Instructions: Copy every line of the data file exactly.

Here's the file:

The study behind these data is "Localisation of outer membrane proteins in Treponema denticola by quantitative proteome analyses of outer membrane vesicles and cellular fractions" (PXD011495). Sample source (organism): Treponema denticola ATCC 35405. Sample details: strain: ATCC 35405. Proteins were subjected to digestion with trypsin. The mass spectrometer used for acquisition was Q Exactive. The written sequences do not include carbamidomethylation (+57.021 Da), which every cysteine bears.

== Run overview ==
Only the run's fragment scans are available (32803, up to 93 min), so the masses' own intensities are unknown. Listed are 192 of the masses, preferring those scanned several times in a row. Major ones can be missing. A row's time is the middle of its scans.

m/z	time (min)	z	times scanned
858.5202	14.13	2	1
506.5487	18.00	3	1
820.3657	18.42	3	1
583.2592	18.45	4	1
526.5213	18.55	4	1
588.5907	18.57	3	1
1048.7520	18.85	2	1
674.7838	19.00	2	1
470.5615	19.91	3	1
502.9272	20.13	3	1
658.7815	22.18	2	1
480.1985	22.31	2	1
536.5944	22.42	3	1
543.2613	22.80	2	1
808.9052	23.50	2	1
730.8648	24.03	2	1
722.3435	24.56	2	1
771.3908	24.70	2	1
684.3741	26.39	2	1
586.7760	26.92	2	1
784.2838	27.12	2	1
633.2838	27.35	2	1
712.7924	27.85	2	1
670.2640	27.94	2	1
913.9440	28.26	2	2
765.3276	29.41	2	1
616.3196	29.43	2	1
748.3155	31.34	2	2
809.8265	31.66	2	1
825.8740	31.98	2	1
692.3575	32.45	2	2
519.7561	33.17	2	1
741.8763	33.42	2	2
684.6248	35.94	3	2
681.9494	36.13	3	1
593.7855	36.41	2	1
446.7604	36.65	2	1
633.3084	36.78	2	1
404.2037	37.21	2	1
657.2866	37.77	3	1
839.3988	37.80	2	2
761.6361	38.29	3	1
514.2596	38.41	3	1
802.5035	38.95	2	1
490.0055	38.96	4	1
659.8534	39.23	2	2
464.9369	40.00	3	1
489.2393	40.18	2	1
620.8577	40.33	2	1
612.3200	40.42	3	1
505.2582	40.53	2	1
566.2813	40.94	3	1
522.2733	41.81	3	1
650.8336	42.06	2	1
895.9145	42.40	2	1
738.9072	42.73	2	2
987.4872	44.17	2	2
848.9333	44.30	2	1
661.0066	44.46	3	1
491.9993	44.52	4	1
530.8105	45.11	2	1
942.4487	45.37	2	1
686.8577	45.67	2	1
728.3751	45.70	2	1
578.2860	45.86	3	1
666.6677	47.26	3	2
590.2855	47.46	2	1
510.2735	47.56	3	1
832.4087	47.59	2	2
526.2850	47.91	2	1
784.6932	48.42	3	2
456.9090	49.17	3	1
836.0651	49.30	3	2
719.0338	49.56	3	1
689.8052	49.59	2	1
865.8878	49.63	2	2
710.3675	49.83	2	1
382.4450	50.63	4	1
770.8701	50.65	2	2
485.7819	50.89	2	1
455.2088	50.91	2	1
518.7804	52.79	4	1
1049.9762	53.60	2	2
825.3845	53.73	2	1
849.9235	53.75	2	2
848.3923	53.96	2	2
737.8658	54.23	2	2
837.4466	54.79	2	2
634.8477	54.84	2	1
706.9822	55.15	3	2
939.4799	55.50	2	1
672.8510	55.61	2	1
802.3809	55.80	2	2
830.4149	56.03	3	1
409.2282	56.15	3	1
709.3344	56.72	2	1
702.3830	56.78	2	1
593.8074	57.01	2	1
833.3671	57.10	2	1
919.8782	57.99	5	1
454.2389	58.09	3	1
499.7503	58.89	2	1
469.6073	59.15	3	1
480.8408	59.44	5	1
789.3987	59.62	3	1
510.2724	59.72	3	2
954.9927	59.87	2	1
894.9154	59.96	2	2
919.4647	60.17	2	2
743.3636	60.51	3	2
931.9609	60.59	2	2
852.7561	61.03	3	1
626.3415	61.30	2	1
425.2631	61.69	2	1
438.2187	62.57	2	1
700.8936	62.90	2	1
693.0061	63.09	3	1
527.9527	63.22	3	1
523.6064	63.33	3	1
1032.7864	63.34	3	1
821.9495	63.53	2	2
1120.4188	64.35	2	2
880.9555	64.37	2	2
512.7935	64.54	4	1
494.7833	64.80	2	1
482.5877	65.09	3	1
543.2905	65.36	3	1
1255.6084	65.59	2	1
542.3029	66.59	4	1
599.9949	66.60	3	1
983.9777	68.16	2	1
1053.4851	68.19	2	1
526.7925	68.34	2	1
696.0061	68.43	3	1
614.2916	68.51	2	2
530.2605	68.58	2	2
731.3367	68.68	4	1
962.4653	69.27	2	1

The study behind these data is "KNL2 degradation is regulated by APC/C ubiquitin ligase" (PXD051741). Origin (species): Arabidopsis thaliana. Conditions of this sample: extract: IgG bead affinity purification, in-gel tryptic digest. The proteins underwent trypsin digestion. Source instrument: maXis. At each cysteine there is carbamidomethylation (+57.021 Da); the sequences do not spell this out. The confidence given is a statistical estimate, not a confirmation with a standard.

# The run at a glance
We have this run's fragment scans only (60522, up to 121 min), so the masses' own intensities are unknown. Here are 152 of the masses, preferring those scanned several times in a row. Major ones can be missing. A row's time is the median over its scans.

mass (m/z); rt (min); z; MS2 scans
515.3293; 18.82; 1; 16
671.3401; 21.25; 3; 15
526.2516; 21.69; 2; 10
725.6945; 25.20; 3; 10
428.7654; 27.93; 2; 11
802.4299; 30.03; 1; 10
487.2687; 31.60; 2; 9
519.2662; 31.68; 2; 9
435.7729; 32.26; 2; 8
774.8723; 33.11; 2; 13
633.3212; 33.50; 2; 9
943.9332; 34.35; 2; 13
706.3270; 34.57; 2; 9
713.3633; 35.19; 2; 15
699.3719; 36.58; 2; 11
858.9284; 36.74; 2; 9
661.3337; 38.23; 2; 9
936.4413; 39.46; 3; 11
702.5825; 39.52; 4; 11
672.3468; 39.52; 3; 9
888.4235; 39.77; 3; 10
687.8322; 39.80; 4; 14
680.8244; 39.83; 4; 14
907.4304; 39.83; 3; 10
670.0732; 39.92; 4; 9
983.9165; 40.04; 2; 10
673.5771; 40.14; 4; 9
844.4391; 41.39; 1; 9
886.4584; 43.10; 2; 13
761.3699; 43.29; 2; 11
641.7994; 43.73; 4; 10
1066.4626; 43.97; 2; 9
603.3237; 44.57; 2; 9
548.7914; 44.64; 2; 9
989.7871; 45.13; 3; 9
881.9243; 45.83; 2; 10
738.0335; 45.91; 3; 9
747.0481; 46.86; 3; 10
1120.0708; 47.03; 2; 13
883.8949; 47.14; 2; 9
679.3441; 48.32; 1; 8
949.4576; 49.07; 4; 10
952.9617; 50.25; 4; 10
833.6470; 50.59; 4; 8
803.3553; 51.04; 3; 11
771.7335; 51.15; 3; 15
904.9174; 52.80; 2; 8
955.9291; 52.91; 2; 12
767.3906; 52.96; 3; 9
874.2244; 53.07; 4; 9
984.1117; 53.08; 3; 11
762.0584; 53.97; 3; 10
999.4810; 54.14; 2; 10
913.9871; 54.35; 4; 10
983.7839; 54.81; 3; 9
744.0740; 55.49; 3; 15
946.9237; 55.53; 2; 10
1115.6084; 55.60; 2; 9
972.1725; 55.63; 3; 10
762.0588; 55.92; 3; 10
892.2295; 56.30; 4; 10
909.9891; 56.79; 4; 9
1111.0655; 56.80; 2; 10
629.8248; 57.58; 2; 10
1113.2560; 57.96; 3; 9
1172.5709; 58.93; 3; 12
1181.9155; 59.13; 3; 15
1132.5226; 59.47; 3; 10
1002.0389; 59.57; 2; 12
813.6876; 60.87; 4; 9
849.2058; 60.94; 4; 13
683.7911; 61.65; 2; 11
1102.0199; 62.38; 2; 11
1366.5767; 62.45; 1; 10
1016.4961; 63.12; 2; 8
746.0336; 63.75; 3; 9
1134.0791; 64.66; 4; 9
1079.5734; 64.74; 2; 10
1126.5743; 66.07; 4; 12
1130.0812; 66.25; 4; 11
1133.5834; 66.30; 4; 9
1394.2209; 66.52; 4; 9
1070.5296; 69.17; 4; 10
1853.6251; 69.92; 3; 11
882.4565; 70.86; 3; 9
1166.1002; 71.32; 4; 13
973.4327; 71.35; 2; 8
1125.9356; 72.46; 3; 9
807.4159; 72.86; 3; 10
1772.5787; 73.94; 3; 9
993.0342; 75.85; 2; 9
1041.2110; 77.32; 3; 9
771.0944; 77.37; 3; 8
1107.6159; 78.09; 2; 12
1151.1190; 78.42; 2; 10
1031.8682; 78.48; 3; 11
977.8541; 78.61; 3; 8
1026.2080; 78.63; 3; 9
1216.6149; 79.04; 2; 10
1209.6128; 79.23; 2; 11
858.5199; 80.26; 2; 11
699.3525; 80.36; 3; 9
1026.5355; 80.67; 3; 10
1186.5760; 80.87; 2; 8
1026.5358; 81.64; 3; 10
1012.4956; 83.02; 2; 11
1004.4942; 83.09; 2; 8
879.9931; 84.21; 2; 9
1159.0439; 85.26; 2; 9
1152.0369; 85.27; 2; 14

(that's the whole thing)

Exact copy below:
The study behind these data is "Localisation of outer membrane proteins in Treponema denticola by quantitative proteome analyses of outer membrane vesicles and cellular fractions" (PXD011495). Sample source (organism): Treponema denticola ATCC 35405. Sample details: strain: ATCC 35405. Proteins were subjected to digestion with trypsin. The mass spectrometer used for acquisition was Q Exactive. The written sequences do not include carbamidomethylation (+57.021 Da), which every cysteine bears.

== Run overview ==
Only the run's fragment scans are available (32803, up to 93 min), so the masses' own intensities are unknown. Listed are 192 of the masses, preferring those scanned several times in a row. Major ones can be missing. A row's time is the middle of its scans.

m/z	time (min)	z	times scanned
858.5202	14.13	2	1
506.5487	18.00	3	1
820.3657	18.42	3	1
583.2592	18.45	4	1
526.5213	18.55	4	1
588.5907	18.57	3	1
1048.7520	18.85	2	1
674.7838	19.00	2	1
470.5615	19.91	3	1
502.9272	20.13	3	1
658.7815	22.18	2	1
480.1985	22.31	2	1
536.5944	22.42	3	1
543.2613	22.80	2	1
808.9052	23.50	2	1
730.8648	24.03	2	1
722.3435	24.56	2	1
771.3908	24.70	2	1
684.3741	26.39	2	1
586.7760	26.92	2	1
784.2838	27.12	2	1
633.2838	27.35	2	1
712.7924	27.85	2	1
670.2640	27.94	2	1
913.9440	28.26	2	2
765.3276	29.41	2	1
616.3196	29.43	2	1
748.3155	31.34	2	2
809.8265	31.66	2	1
825.8740	31.98	2	1
692.3575	32.45	2	2
519.7561	33.17	2	1
741.8763	33.42	2	2
684.6248	35.94	3	2
681.9494	36.13	3	1
593.7855	36.41	2	1
446.7604	36.65	2	1
633.3084	36.78	2	1
404.2037	37.21	2	1
657.2866	37.77	3	1
839.3988	37.80	2	2
761.6361	38.29	3	1
514.2596	38.41	3	1
802.5035	38.95	2	1
490.0055	38.96	4	1
659.8534	39.23	2	2
464.9369	40.00	3	1
489.2393	40.18	2	1
620.8577	40.33	2	1
612.3200	40.42	3	1
505.2582	40.53	2	1
566.2813	40.94	3	1
522.2733	41.81	3	1
650.8336	42.06	2	1
895.9145	42.40	2	1
738.9072	42.73	2	2
987.4872	44.17	2	2
848.9333	44.30	2	1
661.0066	44.46	3	1
491.9993	44.52	4	1
530.8105	45.11	2	1
942.4487	45.37	2	1
686.8577	45.67	2	1
728.3751	45.70	2	1
578.2860	45.86	3	1
666.6677	47.26	3	2
590.2855	47.46	2	1
510.2735	47.56	3	1
832.4087	47.59	2	2
526.2850	47.91	2	1
784.6932	48.42	3	2
456.9090	49.17	3	1
836.0651	49.30	3	2
719.0338	49.56	3	1
689.8052	49.59	2	1
865.8878	49.63	2	2
710.3675	49.83	2	1
382.4450	50.63	4	1
770.8701	50.65	2	2
485.7819	50.89	2	1
455.2088	50.91	2	1
518.7804	52.79	4	1
1049.9762	53.60	2	2
825.3845	53.73	2	1
849.9235	53.75	2	2
848.3923	53.96	2	2
737.8658	54.23	2	2
837.4466	54.79	2	2
634.8477	54.84	2	1
706.9822	55.15	3	2
939.4799	55.50	2	1
672.8510	55.61	2	1
802.3809	55.80	2	2
830.4149	56.03	3	1
409.2282	56.15	3	1
709.3344	56.72	2	1
702.3830	56.78	2	1
593.8074	57.01	2	1
833.3671	57.10	2	1
919.8782	57.99	5	1
454.2389	58.09	3	1
499.7503	58.89	2	1
469.6073	59.15	3	1
480.8408	59.44	5	1
789.3987	59.62	3	1
510.2724	59.72	3	2
954.9927	59.87	2	1
894.9154	59.96	2	2
919.4647	60.17	2	2
743.3636	60.51	3	2
931.9609	60.59	2	2
852.7561	61.03	3	1
626.3415	61.30	2	1
425.2631	61.69	2	1
438.2187	62.57	2	1
700.8936	62.90	2	1
693.0061	63.09	3	1
527.9527	63.22	3	1
523.6064	63.33	3	1
1032.7864	63.34	3	1
821.9495	63.53	2	2
1120.4188	64.35	2	2
880.9555	64.37	2	2
512.7935	64.54	4	1
494.7833	64.80	2	1
482.5877	65.09	3	1
543.2905	65.36	3	1
1255.6084	65.59	2	1
542.3029	66.59	4	1
599.9949	66.60	3	1
983.9777	68.16	2	1
1053.4851	68.19	2	1
526.7925	68.34	2	1
696.0061	68.43	3	1
614.2916	68.51	2	2
530.2605	68.58	2	2
731.3367	68.68	4	1
962.4653	69.27	2	1

The study behind these data is "KNL2 degradation is regulated by APC/C ubiquitin ligase" (PXD051741). Origin (species): Arabidopsis thaliana. Conditions of this sample: extract: IgG bead affinity purification, in-gel tryptic digest. The proteins underwent trypsin digestion. Source instrument: maXis. At each cysteine there is carbamidomethylation (+57.021 Da); the sequences do not spell this out. The confidence given is a statistical estimate, not a confirmation with a standard.

# The run at a glance
We have this run's fragment scans only (60522, up to 121 min), so the masses' own intensities are unknown. Here are 152 of the masses, preferring those scanned several times in a row. Major ones can be missing. A row's time is the median over its scans.

mass (m/z); rt (min); z; MS2 scans
515.3293; 18.82; 1; 16
671.3401; 21.25; 3; 15
526.2516; 21.69; 2; 10
725.6945; 25.20; 3; 10
428.7654; 27.93; 2; 11
802.4299; 30.03; 1; 10
487.2687; 31.60; 2; 9
519.2662; 31.68; 2; 9
435.7729; 32.26; 2; 8
774.8723; 33.11; 2; 13
633.3212; 33.50; 2; 9
943.9332; 34.35; 2; 13
706.3270; 34.57; 2; 9
713.3633; 35.19; 2; 15
699.3719; 36.58; 2; 11
858.9284; 36.74; 2; 9
661.3337; 38.23; 2; 9
936.4413; 39.46; 3; 11
702.5825; 39.52; 4; 11
672.3468; 39.52; 3; 9
888.4235; 39.77; 3; 10
687.8322; 39.80; 4; 14
680.8244; 39.83; 4; 14
907.4304; 39.83; 3; 10
670.0732; 39.92; 4; 9
983.9165; 40.04; 2; 10
673.5771; 40.14; 4; 9
844.4391; 41.39; 1; 9
886.4584; 43.10; 2; 13
761.3699; 43.29; 2; 11
641.7994; 43.73; 4; 10
1066.4626; 43.97; 2; 9
603.3237; 44.57; 2; 9
548.7914; 44.64; 2; 9
989.7871; 45.13; 3; 9
881.9243; 45.83; 2; 10
738.0335; 45.91; 3; 9
747.0481; 46.86; 3; 10
1120.0708; 47.03; 2; 13
883.8949; 47.14; 2; 9
679.3441; 48.32; 1; 8
949.4576; 49.07; 4; 10
952.9617; 50.25; 4; 10
833.6470; 50.59; 4; 8
803.3553; 51.04; 3; 11
771.7335; 51.15; 3; 15
904.9174; 52.80; 2; 8
955.9291; 52.91; 2; 12
767.3906; 52.96; 3; 9
874.2244; 53.07; 4; 9
984.1117; 53.08; 3; 11
762.0584; 53.97; 3; 10
999.4810; 54.14; 2; 10
913.9871; 54.35; 4; 10
983.7839; 54.81; 3; 9
744.0740; 55.49; 3; 15
946.9237; 55.53; 2; 10
1115.6084; 55.60; 2; 9
972.1725; 55.63; 3; 10
762.0588; 55.92; 3; 10
892.2295; 56.30; 4; 10
909.9891; 56.79; 4; 9
1111.0655; 56.80; 2; 10
629.8248; 57.58; 2; 10
1113.2560; 57.96; 3; 9
1172.5709; 58.93; 3; 12
1181.9155; 59.13; 3; 15
1132.5226; 59.47; 3; 10
1002.0389; 59.57; 2; 12
813.6876; 60.87; 4; 9
849.2058; 60.94; 4; 13
683.7911; 61.65; 2; 11
1102.0199; 62.38; 2; 11
1366.5767; 62.45; 1; 10
1016.4961; 63.12; 2; 8
746.0336; 63.75; 3; 9
1134.0791; 64.66; 4; 9
1079.5734; 64.74; 2; 10
1126.5743; 66.07; 4; 12
1130.0812; 66.25; 4; 11
1133.5834; 66.30; 4; 9
1394.2209; 66.52; 4; 9
1070.5296; 69.17; 4; 10
1853.6251; 69.92; 3; 11
882.4565; 70.86; 3; 9
1166.1002; 71.32; 4; 13
973.4327; 71.35; 2; 8
1125.9356; 72.46; 3; 9
807.4159; 72.86; 3; 10
1772.5787; 73.94; 3; 9
993.0342; 75.85; 2; 9
1041.2110; 77.32; 3; 9
771.0944; 77.37; 3; 8
1107.6159; 78.09; 2; 12
1151.1190; 78.42; 2; 10
1031.8682; 78.48; 3; 11
977.8541; 78.61; 3; 8
1026.2080; 78.63; 3; 9
1216.6149; 79.04; 2; 10
1209.6128; 79.23; 2; 11
858.5199; 80.26; 2; 11
699.3525; 80.36; 3; 9
1026.5355; 80.67; 3; 10
1186.5760; 80.87; 2; 8
1026.5358; 81.64; 3; 10
1012.4956; 83.02; 2; 11
1004.4942; 83.09; 2; 8
879.9931; 84.21; 2; 9
1159.0439; 85.26; 2; 9
1152.0369; 85.27; 2; 14